The aurochs or urus (Bos primigenius), the ancestor of domestic cattle, was a type of huge wild cattle which inhabited Europe, Asia and North Africa, but is now extinct; it survived in Europe until 1627. The aurochs was far larger than most modern domestic cattle with a shoulder height of 2 metres (6.6 ft) and weighing 1,000 kilograms (2,200 lb). Domestication occurred in several parts of the world at roughly the same time, about 8,000 years ago.
The quagga (Equus quagga quagga) is an extinct subspecies of the Plains zebra, which was once found in great numbers in South Africa's Cape Province and the southern part of the Orange Free State. It was distinguished from other zebras by having the usual vivid marks on the front part of the body only. In the mid-section, the stripes faded and the dark, inter-stripe spaces became wider, and the rear parts were a plain brown.
Steller's sea cow (Hydrodamalis gigas) is a large extinct sirenian mammal. Formerly abundant throughout the North Pacific, its range was limited to a single, isolated population on the uninhabited Commander Islands by 1741 when it was first described by Georg Wilhelm Steller, chief naturalist on an expedition led by explorer Vitus Bering. Within 27 years of discovery by Europeans, the slow moving and easily captured Steller's sea cow was hunted to extinction.
Tarpan (Equus ferus ferus, also known as Eurasian wild horse) is an extinct subspecies of wild horse. The last individual of this subspecies died in captivity in Russia in 1909. Beginning in the 1930s, several attempts have been made to re-create the tarpan through selective breeding.
The Ancient Egyptian cattle Bos aegyptiacus (name not recognized by ITIS) was a domesticated form of ox of uncertain origin. The earliest evidence of Bos aegyptiacus is from the Fayum region, dating back to the 8th millennium BC. Unlike other species of ox, B. aegyptiacus did not have a hump. It had either large widespread horns, which arched first inward and then outward or shorter horns which had the same structure. According to Egyptian art, B.
The Sardinian Pika (Prolagus sardus) was a pika native to the Mediterranean islands of Sardinia and Corsica until its extinction in the late 1700s or early 1800s. It was described by early Sardinian authors as "a giant rabbit with no tail", and it is believed that the Nuragici, the ancient peoples of Sardinia, viewed them as a delicacy. The Corsican Pika (formerly Prolagus corsicanus) is now considered to be conspecific with this species.
Saber-toothed cat refers to extinct subfamilies of Machairodontinae, Barbourofelidae, and Nimravidae (Feliformia) as well as two marsupial families that were found worldwide from the Eocene-Pleistocene epochs (42 mya—11,000 years ago), existing for approximately 42 million years. The Nimravidae are the oldest entering the landscape around 42 mya and becoming extinct by 7.2 mya. Barbourofelidae entered around 16.9 mya and were extinct by 9 mya. These two would have shared some habitats.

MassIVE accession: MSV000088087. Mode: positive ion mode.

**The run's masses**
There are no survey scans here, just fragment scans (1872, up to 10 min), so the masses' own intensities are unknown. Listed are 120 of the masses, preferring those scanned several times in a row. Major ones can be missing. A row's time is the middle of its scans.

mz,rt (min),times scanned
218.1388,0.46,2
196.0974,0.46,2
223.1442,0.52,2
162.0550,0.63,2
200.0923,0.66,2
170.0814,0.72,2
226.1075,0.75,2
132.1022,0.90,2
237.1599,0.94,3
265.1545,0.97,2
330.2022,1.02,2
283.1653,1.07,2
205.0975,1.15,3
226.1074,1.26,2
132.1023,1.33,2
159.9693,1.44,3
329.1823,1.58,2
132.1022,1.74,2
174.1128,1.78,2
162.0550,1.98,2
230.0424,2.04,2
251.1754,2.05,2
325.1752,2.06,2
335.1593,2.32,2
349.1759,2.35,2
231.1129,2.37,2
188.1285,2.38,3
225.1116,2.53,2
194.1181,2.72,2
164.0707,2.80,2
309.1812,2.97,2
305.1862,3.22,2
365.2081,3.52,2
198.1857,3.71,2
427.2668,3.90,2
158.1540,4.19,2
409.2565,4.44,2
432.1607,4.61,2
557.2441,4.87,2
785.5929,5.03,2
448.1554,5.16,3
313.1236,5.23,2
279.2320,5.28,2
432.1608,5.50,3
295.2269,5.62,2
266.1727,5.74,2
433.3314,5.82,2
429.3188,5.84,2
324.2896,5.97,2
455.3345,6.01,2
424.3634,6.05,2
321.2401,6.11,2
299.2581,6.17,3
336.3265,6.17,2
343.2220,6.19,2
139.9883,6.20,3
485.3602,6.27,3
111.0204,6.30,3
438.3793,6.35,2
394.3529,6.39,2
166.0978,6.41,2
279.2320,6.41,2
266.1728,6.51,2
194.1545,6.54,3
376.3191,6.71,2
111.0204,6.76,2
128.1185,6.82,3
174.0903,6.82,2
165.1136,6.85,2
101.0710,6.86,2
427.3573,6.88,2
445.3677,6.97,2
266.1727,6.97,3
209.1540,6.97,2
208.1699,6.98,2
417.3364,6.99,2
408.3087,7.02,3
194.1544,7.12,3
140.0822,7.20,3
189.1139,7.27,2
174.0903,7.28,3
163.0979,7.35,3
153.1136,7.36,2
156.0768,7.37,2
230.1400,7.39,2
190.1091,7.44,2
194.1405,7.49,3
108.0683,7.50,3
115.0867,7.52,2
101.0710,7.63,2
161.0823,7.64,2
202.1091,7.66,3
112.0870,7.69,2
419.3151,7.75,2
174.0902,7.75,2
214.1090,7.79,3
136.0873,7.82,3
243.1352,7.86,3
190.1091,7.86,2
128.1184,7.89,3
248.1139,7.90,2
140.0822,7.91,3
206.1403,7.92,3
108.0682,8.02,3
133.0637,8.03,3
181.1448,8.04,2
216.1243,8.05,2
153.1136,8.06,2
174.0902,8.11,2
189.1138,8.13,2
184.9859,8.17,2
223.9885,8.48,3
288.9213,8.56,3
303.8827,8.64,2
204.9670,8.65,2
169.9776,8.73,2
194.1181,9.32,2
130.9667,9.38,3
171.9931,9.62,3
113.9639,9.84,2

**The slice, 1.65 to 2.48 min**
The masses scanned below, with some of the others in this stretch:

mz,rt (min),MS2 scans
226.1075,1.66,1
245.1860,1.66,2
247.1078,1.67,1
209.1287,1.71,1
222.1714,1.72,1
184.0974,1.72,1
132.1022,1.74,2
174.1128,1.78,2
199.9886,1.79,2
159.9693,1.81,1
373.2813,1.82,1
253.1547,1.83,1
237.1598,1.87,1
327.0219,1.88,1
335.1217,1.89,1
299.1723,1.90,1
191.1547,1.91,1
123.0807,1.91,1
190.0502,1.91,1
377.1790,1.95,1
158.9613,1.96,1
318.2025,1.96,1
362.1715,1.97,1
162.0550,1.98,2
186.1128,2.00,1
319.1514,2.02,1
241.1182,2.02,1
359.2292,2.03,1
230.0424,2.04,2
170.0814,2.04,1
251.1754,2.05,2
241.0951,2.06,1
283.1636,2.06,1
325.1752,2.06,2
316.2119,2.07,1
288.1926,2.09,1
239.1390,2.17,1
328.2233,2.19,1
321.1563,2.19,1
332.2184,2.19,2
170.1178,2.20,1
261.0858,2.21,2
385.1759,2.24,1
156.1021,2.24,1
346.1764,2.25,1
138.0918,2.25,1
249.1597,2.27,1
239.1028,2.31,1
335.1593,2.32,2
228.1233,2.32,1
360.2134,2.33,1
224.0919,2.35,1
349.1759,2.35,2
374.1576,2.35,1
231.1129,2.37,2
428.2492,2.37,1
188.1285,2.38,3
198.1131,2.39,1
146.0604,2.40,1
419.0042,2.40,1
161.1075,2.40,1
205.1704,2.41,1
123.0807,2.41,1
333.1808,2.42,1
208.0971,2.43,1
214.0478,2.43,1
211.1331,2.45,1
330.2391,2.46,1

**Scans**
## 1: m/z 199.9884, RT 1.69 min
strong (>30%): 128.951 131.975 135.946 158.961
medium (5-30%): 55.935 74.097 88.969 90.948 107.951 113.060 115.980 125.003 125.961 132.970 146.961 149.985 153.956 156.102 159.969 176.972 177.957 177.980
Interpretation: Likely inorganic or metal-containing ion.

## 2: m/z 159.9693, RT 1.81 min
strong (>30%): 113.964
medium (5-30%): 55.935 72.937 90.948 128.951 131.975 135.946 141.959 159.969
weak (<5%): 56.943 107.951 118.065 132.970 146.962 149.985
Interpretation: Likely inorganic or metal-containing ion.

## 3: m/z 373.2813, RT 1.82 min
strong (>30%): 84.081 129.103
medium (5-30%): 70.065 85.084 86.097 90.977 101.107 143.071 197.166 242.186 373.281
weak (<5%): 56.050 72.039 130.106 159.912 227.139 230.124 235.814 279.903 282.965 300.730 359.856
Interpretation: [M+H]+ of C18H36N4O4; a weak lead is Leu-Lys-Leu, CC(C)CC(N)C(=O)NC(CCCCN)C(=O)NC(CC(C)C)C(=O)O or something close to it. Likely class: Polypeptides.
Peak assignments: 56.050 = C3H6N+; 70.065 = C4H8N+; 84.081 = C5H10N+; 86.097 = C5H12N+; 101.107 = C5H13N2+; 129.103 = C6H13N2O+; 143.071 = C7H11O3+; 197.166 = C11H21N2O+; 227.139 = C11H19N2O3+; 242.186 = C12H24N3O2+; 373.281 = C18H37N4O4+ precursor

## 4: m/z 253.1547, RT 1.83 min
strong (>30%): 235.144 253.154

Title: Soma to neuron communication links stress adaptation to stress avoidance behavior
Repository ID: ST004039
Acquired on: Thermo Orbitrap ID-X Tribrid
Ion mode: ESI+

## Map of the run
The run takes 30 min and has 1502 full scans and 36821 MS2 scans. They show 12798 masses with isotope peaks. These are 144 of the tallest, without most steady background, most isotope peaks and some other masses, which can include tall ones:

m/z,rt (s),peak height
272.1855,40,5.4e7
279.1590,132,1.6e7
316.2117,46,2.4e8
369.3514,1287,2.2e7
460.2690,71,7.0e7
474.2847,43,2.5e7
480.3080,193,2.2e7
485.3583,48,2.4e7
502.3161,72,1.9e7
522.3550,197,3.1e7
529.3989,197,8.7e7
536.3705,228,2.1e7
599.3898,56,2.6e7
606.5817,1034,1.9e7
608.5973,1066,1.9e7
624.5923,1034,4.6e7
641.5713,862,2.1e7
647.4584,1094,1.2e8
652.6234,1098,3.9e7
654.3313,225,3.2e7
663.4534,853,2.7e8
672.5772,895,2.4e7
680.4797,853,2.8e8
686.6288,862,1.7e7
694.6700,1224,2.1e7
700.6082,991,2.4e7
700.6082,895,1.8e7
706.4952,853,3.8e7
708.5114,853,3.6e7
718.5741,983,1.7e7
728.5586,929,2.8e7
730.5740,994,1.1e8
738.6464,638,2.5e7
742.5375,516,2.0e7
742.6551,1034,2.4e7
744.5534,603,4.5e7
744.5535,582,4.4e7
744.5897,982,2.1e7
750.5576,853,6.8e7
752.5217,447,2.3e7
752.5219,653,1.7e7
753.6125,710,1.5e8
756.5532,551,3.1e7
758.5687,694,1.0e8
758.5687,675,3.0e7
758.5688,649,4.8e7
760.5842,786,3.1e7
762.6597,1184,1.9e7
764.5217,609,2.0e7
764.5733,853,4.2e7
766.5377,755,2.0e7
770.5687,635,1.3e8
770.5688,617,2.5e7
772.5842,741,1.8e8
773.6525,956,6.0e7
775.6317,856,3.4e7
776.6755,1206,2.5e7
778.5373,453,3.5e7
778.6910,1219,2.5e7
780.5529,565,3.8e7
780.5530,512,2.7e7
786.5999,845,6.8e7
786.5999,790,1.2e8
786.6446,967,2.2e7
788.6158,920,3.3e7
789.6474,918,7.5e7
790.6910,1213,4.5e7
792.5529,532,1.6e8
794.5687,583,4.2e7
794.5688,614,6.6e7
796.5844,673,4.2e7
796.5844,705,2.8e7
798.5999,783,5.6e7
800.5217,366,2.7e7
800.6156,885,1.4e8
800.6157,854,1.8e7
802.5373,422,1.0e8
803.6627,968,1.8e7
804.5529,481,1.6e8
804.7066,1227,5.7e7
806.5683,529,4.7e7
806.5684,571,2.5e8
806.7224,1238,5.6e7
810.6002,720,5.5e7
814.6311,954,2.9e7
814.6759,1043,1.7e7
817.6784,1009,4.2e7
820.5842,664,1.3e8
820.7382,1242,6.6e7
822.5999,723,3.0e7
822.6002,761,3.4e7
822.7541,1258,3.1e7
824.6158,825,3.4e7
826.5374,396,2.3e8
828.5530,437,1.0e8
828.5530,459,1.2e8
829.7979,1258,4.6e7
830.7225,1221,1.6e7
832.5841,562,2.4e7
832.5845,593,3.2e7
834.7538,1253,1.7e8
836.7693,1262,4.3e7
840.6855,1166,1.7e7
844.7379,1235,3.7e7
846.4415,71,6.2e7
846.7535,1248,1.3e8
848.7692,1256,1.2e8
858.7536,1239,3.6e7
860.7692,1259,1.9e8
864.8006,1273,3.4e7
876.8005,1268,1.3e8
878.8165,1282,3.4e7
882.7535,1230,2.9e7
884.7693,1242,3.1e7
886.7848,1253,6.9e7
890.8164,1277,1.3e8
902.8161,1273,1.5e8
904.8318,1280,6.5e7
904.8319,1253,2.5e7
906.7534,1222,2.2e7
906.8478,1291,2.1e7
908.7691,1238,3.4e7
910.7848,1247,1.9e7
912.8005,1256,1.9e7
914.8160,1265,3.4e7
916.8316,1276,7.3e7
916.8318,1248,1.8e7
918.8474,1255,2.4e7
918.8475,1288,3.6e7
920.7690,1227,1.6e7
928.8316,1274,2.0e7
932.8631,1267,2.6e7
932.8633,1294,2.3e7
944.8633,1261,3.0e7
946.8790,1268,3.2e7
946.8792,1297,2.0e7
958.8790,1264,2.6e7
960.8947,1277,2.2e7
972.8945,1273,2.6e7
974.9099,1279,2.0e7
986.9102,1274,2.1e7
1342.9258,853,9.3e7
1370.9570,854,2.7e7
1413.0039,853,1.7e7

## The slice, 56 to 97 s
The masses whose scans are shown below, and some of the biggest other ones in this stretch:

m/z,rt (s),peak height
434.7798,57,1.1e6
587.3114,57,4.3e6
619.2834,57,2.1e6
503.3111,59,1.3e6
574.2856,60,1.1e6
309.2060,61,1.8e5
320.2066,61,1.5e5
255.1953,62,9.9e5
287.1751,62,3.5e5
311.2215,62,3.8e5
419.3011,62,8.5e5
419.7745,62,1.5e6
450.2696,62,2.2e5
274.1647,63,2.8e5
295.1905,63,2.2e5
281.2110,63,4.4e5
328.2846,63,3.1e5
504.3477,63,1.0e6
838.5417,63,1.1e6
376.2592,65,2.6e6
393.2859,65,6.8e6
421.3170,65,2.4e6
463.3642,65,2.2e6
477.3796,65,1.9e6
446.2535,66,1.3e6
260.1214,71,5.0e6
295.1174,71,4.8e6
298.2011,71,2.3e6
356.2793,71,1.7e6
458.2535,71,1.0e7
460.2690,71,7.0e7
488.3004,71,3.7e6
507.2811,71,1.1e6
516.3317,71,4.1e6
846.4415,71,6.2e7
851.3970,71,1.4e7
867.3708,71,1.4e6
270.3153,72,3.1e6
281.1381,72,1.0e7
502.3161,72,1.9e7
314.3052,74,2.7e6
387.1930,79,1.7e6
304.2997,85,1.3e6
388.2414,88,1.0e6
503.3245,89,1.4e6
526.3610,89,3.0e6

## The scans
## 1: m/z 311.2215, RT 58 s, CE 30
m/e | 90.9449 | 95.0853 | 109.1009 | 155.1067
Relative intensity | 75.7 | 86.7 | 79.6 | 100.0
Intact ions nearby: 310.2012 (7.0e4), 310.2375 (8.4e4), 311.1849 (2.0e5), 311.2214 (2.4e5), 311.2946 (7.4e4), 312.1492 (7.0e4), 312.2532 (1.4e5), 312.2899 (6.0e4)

A large number of prehistoric mammals are extinct, e.g. Megafauna. See List of prehistoric mammals. This is an incomplete list of historically known extinct mammals, their dates of extinction, and former range. Mammals included are organisms which have been described by science, but which have subsequently become extinct. Many of these animals have become extinct as a result of human hunting, for food or sport, or through the destruction of habitat.
The Sea Mink, Neovison macrodon, is an extinct North American member of the Mustelidae family. It is the only mustelid, and one of two terrestrial mammal species in the order Carnivora to have gone extinct in historic times, along with the Falkland Islands Wolf. The body of the sea mink was significantly longer than the closely related American Mink (N. vison), and also bulkier, leading to a pelt that was almost twice the size of the other species.
The Caribbean Monk Seal or West Indian Monk Seal (Monachus tropicalis) is an extinct species of seal. It is the only seal ever known to be native to the Caribbean sea and the Gulf of Mexico. The last verified recorded sighting occurred in 1952 at Serranilla Bank. On June 6, 2008, after five years of futile efforts to find or confirm sightings of any Caribbean monk seals, the U.S. government announced that the species is officially extinct and the only seal to vanish due to human causes.
A tailor is a person who makes, repairs, or alters clothing professionally, especially suits and men's clothing. Although the term dates to the thirteenth century, tailor took on its modern sense in the late eighteenth century, and now refers to makers of men's and women's suits, coats, trousers, and similar garments, usually of wool, linen, or silk. The term refers to a set of specific hand and machine sewing and pressing techniques that are unique to the construction of traditional jackets.
Pancalieri is a comune (municipality) in the Province of Turin in the Italian region Piedmont, located about 30 km southwest of Turin. As of 31 December 2004, it had a population of 1,969 and an area of 16.0 km². Pancalieri borders the following municipalities: Osasio, Virle Piemonte, Vigone, Lombriasco, Casalgrasso, Villafranca Piemonte, Faule, Faule, and Polonghera.
The 5-HT3 receptor is a member of the superfamily of ligand-gated ion channels, a superfamily that also includes the neuronal nicotinic acetylcholine receptors (nAChRs), and the inhibitory neurotransmitter receptors for GABA and glycine. The 5-HT3 receptor is most closely related by homology to the nicotinic acetylcholine receptor. The 5-HT3 receptor consists of 5 subunits arranged around a central ion conducting pore, which is permeable to sodium, potassium, and calcium ions.